Recall that the ruling All Progressives Caucus in the Nigerian Senate sacked the Majority Leader, Senator Ali Ndume, as its leader on Tuesday.
The decision was conveyed in a letter to the Senate President, Bukola Saraki, which was read on the floor of the chamber during the plenary, he also announced Senator Ahmed Lawan as its new leader.
While speaking exclusively to Premium Times hours after his removal on Tuesday, Senator Ndume said he was removed for insisting that the Senate did not follow the proper procedure before declaring that it had rejected the nomination of Ibrahim Magu as head of the Economic and Financial Crimes Commission (EFCC).
Speaking further, the lawmaker said he insisted that in view of the Senate’s standard procedures and practice, Magu had not been rejected by the Senate because there was no confirmation hearing for the nominee to defend claims made against him.
“What I said was that for us (Senate) to claim to have a rejected a nominee sent to us by the president, we have to follow the right procedure, and observe our rules.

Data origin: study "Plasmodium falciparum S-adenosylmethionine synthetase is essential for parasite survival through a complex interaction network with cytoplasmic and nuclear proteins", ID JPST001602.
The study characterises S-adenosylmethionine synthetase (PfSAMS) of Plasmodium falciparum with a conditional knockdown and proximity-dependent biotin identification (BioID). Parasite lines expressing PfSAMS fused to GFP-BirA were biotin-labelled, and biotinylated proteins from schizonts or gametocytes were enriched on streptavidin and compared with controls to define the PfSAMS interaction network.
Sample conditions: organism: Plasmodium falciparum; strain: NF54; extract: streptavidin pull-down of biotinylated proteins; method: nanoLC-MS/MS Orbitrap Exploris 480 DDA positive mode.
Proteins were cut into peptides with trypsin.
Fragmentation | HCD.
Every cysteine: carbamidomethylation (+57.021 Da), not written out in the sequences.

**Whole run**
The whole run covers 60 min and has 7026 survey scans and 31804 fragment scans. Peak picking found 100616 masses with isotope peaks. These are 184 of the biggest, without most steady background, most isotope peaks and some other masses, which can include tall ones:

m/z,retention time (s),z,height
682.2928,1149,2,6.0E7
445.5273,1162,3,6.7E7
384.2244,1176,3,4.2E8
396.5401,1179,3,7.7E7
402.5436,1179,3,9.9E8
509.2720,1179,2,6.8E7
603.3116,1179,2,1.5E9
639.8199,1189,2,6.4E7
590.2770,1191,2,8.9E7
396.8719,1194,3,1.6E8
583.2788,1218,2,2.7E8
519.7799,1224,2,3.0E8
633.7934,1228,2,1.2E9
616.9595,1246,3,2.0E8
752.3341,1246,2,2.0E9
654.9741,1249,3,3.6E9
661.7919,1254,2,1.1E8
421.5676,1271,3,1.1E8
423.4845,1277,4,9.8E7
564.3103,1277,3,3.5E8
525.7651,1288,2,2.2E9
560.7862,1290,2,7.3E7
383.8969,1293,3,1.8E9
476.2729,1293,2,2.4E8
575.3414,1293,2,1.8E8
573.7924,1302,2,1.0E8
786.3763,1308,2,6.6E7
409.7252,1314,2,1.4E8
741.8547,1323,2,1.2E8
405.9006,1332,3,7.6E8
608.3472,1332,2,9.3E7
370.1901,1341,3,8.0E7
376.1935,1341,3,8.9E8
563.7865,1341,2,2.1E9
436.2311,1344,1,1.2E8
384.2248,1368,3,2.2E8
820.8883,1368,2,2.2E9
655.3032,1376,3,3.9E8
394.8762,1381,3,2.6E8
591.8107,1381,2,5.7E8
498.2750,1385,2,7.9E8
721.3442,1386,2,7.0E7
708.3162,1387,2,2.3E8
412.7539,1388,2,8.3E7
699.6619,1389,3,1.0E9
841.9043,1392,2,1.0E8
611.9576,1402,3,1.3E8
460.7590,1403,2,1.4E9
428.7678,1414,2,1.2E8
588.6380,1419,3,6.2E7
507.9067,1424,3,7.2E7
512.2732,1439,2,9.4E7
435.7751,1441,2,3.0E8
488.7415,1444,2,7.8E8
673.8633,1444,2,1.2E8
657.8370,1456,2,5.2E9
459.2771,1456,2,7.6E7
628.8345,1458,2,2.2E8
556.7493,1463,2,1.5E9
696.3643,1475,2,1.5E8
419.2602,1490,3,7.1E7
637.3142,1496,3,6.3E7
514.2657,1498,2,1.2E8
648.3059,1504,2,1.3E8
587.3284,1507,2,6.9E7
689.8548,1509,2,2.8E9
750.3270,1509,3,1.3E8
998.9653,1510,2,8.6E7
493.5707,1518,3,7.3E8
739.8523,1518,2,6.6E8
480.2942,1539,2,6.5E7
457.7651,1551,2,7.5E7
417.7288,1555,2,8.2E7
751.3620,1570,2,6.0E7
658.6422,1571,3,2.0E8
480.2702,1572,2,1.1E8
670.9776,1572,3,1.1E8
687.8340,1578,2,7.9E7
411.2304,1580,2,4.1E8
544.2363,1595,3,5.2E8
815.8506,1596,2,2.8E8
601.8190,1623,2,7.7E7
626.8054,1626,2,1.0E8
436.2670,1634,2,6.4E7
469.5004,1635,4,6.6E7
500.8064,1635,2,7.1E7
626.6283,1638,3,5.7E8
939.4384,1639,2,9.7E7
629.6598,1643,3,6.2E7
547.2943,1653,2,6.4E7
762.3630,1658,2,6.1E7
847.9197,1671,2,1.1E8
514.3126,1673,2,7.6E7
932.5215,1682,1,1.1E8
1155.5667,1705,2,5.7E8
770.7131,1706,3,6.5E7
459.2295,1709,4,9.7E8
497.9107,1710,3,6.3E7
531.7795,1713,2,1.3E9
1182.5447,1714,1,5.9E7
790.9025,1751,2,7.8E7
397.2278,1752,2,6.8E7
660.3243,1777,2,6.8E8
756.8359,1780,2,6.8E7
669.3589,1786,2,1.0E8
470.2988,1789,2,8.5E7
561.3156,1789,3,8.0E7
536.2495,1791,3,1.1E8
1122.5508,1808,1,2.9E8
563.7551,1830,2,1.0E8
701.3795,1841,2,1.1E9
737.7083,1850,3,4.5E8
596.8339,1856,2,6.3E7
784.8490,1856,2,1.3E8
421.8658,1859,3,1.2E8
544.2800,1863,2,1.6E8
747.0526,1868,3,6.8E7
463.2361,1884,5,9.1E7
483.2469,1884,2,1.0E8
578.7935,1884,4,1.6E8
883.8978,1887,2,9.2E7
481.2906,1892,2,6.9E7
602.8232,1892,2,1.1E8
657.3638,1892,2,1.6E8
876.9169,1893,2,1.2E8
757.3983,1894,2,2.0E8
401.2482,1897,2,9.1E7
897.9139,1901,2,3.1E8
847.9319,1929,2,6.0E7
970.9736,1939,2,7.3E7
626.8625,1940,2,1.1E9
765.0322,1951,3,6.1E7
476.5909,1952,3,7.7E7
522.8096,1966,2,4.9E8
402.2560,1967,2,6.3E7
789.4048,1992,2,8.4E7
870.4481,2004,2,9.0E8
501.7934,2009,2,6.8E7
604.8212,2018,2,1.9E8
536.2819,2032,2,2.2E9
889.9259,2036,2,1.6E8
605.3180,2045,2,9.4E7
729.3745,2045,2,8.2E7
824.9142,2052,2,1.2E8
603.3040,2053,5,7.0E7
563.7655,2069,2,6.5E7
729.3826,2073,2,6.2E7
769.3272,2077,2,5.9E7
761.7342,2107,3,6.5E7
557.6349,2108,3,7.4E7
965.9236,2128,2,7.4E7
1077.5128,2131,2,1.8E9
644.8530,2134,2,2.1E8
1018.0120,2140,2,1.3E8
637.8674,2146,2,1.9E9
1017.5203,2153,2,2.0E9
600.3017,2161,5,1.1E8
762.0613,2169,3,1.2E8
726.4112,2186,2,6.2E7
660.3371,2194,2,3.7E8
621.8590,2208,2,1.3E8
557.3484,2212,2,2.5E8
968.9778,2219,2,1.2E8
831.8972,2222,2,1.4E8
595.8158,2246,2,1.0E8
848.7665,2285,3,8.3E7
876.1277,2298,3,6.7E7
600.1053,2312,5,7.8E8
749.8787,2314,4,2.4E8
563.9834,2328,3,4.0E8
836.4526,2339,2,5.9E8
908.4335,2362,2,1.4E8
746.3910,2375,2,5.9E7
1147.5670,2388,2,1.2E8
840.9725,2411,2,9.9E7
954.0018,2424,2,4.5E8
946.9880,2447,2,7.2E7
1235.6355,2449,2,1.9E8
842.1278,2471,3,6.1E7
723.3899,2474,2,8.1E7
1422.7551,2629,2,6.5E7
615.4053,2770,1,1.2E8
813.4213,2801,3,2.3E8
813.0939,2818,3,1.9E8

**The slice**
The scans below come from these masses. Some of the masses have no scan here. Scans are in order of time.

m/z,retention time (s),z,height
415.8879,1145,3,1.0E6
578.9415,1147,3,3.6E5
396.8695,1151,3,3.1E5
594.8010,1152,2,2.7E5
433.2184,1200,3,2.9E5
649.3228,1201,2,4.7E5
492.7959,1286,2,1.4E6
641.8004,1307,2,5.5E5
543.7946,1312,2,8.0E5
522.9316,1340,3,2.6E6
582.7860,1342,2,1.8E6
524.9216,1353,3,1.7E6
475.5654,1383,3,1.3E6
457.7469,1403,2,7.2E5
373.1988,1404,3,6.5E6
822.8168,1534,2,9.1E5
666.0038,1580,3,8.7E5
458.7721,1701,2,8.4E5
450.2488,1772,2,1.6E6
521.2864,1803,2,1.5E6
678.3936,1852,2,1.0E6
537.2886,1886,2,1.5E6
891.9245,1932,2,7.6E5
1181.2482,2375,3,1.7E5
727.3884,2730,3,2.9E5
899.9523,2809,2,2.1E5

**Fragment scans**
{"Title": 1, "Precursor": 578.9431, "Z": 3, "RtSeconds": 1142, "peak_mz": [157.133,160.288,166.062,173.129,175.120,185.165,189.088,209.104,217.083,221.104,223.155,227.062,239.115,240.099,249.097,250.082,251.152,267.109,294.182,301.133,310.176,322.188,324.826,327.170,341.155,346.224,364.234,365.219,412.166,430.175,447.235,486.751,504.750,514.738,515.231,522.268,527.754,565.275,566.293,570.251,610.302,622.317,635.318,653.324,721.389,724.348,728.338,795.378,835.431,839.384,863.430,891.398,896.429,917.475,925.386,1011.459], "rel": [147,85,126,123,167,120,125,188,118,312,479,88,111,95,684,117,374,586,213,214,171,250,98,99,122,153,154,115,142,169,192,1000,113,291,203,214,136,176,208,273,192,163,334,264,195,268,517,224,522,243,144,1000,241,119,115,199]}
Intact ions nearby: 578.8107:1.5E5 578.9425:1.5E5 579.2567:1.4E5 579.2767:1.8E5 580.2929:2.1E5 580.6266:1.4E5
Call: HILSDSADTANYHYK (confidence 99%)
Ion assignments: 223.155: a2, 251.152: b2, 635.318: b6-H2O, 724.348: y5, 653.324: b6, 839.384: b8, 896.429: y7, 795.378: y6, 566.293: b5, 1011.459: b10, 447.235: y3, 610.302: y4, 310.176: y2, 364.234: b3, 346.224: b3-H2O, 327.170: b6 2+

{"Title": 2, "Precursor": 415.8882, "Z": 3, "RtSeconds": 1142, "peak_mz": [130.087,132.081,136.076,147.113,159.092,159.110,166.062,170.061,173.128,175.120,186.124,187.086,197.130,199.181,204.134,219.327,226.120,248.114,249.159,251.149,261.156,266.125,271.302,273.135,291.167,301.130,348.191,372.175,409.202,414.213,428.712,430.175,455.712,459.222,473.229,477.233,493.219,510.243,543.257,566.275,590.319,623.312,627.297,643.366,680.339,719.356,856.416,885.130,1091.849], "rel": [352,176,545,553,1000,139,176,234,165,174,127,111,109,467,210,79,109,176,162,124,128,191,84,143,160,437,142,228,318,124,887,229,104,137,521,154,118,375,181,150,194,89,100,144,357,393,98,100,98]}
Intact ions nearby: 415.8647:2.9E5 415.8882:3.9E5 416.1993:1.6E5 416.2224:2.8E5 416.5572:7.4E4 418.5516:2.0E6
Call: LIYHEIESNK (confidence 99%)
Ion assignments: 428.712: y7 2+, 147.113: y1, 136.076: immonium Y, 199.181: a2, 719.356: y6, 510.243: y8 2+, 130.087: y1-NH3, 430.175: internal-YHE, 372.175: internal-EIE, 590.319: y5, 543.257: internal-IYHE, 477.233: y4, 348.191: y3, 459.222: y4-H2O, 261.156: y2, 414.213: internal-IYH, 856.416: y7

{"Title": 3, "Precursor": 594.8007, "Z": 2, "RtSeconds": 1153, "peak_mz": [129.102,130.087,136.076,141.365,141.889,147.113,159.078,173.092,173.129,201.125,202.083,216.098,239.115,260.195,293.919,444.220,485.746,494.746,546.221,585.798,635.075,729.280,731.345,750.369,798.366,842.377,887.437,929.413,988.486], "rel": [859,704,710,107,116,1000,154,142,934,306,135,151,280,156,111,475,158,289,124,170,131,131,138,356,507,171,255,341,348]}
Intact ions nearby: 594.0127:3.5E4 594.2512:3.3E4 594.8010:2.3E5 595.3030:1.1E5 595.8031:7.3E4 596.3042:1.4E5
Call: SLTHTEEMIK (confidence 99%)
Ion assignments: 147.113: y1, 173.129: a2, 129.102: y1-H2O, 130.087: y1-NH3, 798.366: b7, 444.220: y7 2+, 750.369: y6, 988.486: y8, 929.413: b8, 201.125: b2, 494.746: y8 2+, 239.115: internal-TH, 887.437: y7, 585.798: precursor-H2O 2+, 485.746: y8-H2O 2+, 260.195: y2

“The nominee should have been called into the chamber and presented before senators who will then openly vote on whether to accept or reject his or her nomination.
“In the case of Magu, that was not done. We only had a closed-door session and when we emerged the Senate spokesperson claimed that he had been rejected. I had to set the record straight by saying we never rejected the nominee.
“This is because you don’t accept or reject a nominee at a closed session. Our votes and proceedings are there as evidence of my claims,” he said.
Ndume said the clarification he made unsettled some of his colleagues, who immediately began to plot against him.
“I was surprised that such a simple and harmless clarification could rattle and anger some of my colleagues,” he said. “I thought it wasn’t a big deal to disagree over issues. I didn’t realise that that simple matter would snowball into a plot to remove me.
“The other day, somebody mentioned to me that the Senate President had commissioned Dino Melaye to collect signatures to remove me. I didn’t pay much attention to the information because I actually thought it was a joke or a rumour.
“I didn’t feel that disagreeing with colleagues, and sharing my understanding of what transpired at our closed session was an offence, grievous enough to cause my removal.”